Lovaglio has been holding off from engaging in negotiations with AXA and Anima over the share sale despite interest from the two partners to invest in MPS as part of strengthened commercial alliances, the sources said on condition of anonymity.

Closer ties could hamper MPS' future search for a merger partner as the state seeks to cut its 64% stake. The banks organising the stock issue, however, have long seen the need for cornerstone investors, sources had previously said.

Given current market prices, the banks face the difficult task of placing new shares valuing MPS at a more expensive multiple than stronger peers such as UniCredit.

After informal meetings in London with AXA and Anima top executives on Thursday, which were first reported by Bloomberg News, Lovaglio has agreed to engage in long-deferred negotiations next week, two of the sources said, adding that it was unclear whether this would lead to an agreement.

Lovaglio has repeatedly said discussions around the cash call had to remain separate from any revision of the commercial agreements MPS has in place with asset manager Anima and insurer AXA.

He has been striving to raise funds without their involvement by mid-November to cut costs through an expensive early retirement scheme for staff.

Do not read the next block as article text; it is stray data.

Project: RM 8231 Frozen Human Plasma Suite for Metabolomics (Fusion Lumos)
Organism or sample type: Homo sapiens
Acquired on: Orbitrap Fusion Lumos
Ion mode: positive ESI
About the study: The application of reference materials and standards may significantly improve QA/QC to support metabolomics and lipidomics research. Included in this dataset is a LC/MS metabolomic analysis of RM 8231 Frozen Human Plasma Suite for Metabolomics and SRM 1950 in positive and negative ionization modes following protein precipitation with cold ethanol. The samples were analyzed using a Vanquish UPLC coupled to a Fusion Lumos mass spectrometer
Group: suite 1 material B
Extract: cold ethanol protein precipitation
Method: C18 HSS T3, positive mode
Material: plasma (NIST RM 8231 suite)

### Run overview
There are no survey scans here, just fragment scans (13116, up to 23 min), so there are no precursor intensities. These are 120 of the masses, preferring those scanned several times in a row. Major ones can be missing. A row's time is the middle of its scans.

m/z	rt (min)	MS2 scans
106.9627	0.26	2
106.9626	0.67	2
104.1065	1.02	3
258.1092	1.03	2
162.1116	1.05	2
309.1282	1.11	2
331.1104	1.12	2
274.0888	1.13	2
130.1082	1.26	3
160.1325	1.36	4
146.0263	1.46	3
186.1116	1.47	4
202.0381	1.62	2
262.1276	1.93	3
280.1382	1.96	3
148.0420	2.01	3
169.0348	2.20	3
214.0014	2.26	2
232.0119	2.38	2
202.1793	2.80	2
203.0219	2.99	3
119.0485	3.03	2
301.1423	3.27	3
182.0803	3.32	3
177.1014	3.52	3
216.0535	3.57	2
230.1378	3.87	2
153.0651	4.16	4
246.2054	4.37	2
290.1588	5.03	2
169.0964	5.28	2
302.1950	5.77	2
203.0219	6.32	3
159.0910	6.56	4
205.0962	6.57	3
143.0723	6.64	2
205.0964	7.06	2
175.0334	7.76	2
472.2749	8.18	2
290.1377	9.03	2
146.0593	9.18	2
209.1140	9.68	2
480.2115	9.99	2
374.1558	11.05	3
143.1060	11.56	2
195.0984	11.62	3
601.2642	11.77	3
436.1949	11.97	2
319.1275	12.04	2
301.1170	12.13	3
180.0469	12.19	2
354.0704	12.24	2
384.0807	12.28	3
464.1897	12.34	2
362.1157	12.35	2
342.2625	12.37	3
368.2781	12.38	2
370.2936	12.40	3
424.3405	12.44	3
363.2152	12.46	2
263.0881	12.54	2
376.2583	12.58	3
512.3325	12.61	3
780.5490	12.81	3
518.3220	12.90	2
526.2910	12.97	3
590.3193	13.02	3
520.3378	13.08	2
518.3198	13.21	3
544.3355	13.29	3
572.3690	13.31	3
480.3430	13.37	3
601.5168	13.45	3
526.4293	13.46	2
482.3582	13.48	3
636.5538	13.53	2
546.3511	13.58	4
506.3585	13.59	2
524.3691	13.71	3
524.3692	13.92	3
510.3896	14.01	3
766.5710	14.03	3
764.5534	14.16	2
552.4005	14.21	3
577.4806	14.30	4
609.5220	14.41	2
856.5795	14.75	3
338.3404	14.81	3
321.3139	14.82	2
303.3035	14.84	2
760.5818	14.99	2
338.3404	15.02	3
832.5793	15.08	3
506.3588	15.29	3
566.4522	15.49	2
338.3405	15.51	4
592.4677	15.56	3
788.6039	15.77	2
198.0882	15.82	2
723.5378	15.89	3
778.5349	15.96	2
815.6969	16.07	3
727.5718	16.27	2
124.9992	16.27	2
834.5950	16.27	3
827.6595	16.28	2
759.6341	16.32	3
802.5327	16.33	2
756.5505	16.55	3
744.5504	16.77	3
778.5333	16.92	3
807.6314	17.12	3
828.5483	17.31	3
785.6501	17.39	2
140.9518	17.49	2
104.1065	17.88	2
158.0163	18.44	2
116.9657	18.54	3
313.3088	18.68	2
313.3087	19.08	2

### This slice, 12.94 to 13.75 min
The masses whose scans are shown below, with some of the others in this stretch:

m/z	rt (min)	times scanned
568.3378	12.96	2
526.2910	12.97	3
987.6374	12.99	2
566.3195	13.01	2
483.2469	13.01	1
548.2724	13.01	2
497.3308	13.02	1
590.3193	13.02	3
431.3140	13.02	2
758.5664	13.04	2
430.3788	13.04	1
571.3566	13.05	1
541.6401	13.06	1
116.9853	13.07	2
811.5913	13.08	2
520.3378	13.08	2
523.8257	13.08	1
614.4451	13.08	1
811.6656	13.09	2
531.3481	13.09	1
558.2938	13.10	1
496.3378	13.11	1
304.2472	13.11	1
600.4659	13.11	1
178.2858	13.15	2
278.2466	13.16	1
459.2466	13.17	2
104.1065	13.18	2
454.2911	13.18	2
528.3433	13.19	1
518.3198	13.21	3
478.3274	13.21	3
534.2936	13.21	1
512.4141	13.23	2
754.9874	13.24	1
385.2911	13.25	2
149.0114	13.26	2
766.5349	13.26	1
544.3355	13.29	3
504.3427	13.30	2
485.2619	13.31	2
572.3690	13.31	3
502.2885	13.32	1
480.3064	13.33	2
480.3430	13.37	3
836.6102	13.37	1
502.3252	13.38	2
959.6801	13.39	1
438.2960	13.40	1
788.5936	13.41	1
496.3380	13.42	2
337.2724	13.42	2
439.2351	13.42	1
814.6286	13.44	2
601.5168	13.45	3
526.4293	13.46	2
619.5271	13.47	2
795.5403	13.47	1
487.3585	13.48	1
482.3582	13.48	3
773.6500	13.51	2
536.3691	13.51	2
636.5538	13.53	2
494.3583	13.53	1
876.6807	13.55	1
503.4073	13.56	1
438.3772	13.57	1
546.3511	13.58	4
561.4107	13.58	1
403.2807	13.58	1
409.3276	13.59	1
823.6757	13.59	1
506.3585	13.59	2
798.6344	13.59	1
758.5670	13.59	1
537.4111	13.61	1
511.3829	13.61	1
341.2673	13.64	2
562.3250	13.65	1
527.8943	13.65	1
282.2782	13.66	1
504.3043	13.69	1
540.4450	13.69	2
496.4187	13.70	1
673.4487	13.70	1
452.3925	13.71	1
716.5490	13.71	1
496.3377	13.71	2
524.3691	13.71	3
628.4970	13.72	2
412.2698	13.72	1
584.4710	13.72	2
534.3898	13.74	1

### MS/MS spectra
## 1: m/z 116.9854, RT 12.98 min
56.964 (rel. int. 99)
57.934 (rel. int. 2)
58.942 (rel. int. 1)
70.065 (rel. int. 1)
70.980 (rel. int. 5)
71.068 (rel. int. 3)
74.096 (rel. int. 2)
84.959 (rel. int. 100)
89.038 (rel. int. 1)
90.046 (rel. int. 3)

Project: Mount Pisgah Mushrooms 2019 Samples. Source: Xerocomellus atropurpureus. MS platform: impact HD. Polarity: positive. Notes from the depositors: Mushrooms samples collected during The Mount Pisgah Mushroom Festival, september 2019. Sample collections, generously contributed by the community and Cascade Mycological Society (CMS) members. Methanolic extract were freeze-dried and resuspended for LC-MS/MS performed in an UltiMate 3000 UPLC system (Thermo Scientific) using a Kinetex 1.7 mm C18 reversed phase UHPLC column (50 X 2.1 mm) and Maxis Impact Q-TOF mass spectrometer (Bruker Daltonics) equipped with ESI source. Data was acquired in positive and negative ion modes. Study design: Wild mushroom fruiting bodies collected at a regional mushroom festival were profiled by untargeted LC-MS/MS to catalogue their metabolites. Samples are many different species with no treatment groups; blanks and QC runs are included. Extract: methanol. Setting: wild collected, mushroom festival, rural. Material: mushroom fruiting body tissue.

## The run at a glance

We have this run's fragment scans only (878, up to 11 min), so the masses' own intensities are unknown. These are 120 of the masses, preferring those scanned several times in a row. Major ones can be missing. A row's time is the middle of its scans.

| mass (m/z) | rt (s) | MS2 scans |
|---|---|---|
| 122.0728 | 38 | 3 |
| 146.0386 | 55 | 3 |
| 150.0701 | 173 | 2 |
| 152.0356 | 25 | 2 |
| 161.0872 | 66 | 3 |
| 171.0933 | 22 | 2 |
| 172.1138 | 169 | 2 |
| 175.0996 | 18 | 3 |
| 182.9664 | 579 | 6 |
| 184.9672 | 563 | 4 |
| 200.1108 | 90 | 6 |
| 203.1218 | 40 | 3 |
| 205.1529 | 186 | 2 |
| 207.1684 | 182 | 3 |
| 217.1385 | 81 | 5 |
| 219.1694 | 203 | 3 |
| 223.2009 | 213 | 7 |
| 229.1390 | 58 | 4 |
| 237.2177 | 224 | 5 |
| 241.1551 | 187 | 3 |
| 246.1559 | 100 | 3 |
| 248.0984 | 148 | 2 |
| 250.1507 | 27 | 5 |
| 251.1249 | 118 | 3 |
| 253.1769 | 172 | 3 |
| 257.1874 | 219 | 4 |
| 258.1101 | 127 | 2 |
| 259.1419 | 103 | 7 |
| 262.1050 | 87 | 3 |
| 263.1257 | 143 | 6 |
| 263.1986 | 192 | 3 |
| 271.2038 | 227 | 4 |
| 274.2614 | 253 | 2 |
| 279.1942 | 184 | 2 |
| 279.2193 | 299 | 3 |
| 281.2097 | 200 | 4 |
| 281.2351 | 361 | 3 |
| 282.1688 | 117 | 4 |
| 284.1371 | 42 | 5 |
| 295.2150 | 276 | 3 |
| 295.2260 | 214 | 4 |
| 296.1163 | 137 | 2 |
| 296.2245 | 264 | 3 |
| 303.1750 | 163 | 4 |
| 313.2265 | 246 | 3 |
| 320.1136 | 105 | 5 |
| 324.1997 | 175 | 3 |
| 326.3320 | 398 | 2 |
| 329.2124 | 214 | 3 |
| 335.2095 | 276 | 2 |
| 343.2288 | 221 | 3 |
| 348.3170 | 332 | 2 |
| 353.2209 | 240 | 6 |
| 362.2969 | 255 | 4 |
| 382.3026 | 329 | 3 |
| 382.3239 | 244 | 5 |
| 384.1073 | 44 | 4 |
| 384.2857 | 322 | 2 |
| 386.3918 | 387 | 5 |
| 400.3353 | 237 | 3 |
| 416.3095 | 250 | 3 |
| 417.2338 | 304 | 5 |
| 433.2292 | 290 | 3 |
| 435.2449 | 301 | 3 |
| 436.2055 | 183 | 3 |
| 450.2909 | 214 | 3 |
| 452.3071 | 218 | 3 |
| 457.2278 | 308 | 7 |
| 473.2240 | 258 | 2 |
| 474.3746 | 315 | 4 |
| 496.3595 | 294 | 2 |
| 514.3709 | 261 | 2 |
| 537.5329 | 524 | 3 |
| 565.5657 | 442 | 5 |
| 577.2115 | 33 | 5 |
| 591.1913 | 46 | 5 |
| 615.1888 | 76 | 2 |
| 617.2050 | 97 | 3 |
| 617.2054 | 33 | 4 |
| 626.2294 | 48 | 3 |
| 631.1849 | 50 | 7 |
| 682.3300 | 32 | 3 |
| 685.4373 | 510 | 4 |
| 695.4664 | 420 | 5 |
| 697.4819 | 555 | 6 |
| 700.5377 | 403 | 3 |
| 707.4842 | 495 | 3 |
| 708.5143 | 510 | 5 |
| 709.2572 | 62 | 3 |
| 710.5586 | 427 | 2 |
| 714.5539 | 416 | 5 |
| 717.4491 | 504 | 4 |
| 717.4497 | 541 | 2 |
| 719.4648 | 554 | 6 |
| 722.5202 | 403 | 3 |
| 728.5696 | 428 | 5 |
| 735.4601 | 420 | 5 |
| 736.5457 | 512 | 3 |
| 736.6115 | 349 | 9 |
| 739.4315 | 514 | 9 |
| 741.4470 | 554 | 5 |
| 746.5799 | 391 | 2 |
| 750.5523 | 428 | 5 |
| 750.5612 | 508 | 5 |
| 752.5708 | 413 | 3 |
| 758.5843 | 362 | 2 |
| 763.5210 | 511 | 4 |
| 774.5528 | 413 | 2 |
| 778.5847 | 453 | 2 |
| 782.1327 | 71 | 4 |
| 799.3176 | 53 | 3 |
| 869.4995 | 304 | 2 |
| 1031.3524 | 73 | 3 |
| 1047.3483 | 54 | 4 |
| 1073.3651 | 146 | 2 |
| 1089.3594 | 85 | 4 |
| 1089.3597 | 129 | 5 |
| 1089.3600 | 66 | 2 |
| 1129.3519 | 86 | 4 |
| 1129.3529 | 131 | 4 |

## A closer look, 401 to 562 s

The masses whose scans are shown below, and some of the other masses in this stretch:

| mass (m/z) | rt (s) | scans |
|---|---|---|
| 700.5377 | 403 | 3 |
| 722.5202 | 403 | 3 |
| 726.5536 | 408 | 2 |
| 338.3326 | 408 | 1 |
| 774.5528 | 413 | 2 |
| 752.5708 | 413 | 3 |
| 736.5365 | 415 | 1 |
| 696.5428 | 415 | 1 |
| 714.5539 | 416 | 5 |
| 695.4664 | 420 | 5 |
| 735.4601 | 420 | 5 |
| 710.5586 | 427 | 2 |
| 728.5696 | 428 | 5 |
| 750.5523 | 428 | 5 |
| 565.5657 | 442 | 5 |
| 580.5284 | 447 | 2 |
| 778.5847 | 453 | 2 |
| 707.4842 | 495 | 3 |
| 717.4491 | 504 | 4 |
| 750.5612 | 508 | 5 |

But volatile markets amid recession fears make it hard to attract buyers for a bank that is worth just 300 million euros after burning through 25 billion euros of investors' money since the global financial crisis.


Lovaglio's reluctance to engage with AXA and Anima has irked some of the banks that have signed a preliminary commitment to mop up unsold shares, one of the sources said.

Time to revise the partnerships is now tight, with MPS planning to launch the cash call by mid-October to secure the funding by mid-November.

Anima could contribute up to 250 million euros towards MPS' capital raise, when including an upfront payment for the improved partnership terms, a source had previously said.

Led by Bank of America, Citigroup, Credit Suisse and Mediobanca, the group of banks handling the capital raise can walk away from the deal if feedback from investors is negative.

The banks have no firm commitment in hand from any investors yet, a person close to the consortium said.

Even investors who have long-standing relationships with Lovaglio, such as French entrepreneur Denis Dumont, want to wait to see the outcome of Italy's general election on Sunday, another person close to the matter said.

MPS must secure private funds to avoid breaching European Union rules on state aid. The state is allowed to cover 64% of MPS' capital raise based on the size of the stake it acquired after a 2017 bailout.

Italian rules expiring after November - which allow people to go into retirement up to seven years before their pension age - are forcing MPS to raise cash at a time when investors are waiting to gauge the depth of an expected economic recession in Europe. ($1 = 1.0164 euros)

(Reporting Pamela Barbaglia in London and Valentina Za in Milan; Editing by Paul Simao)

By Pamela Barbaglia and Valentina Za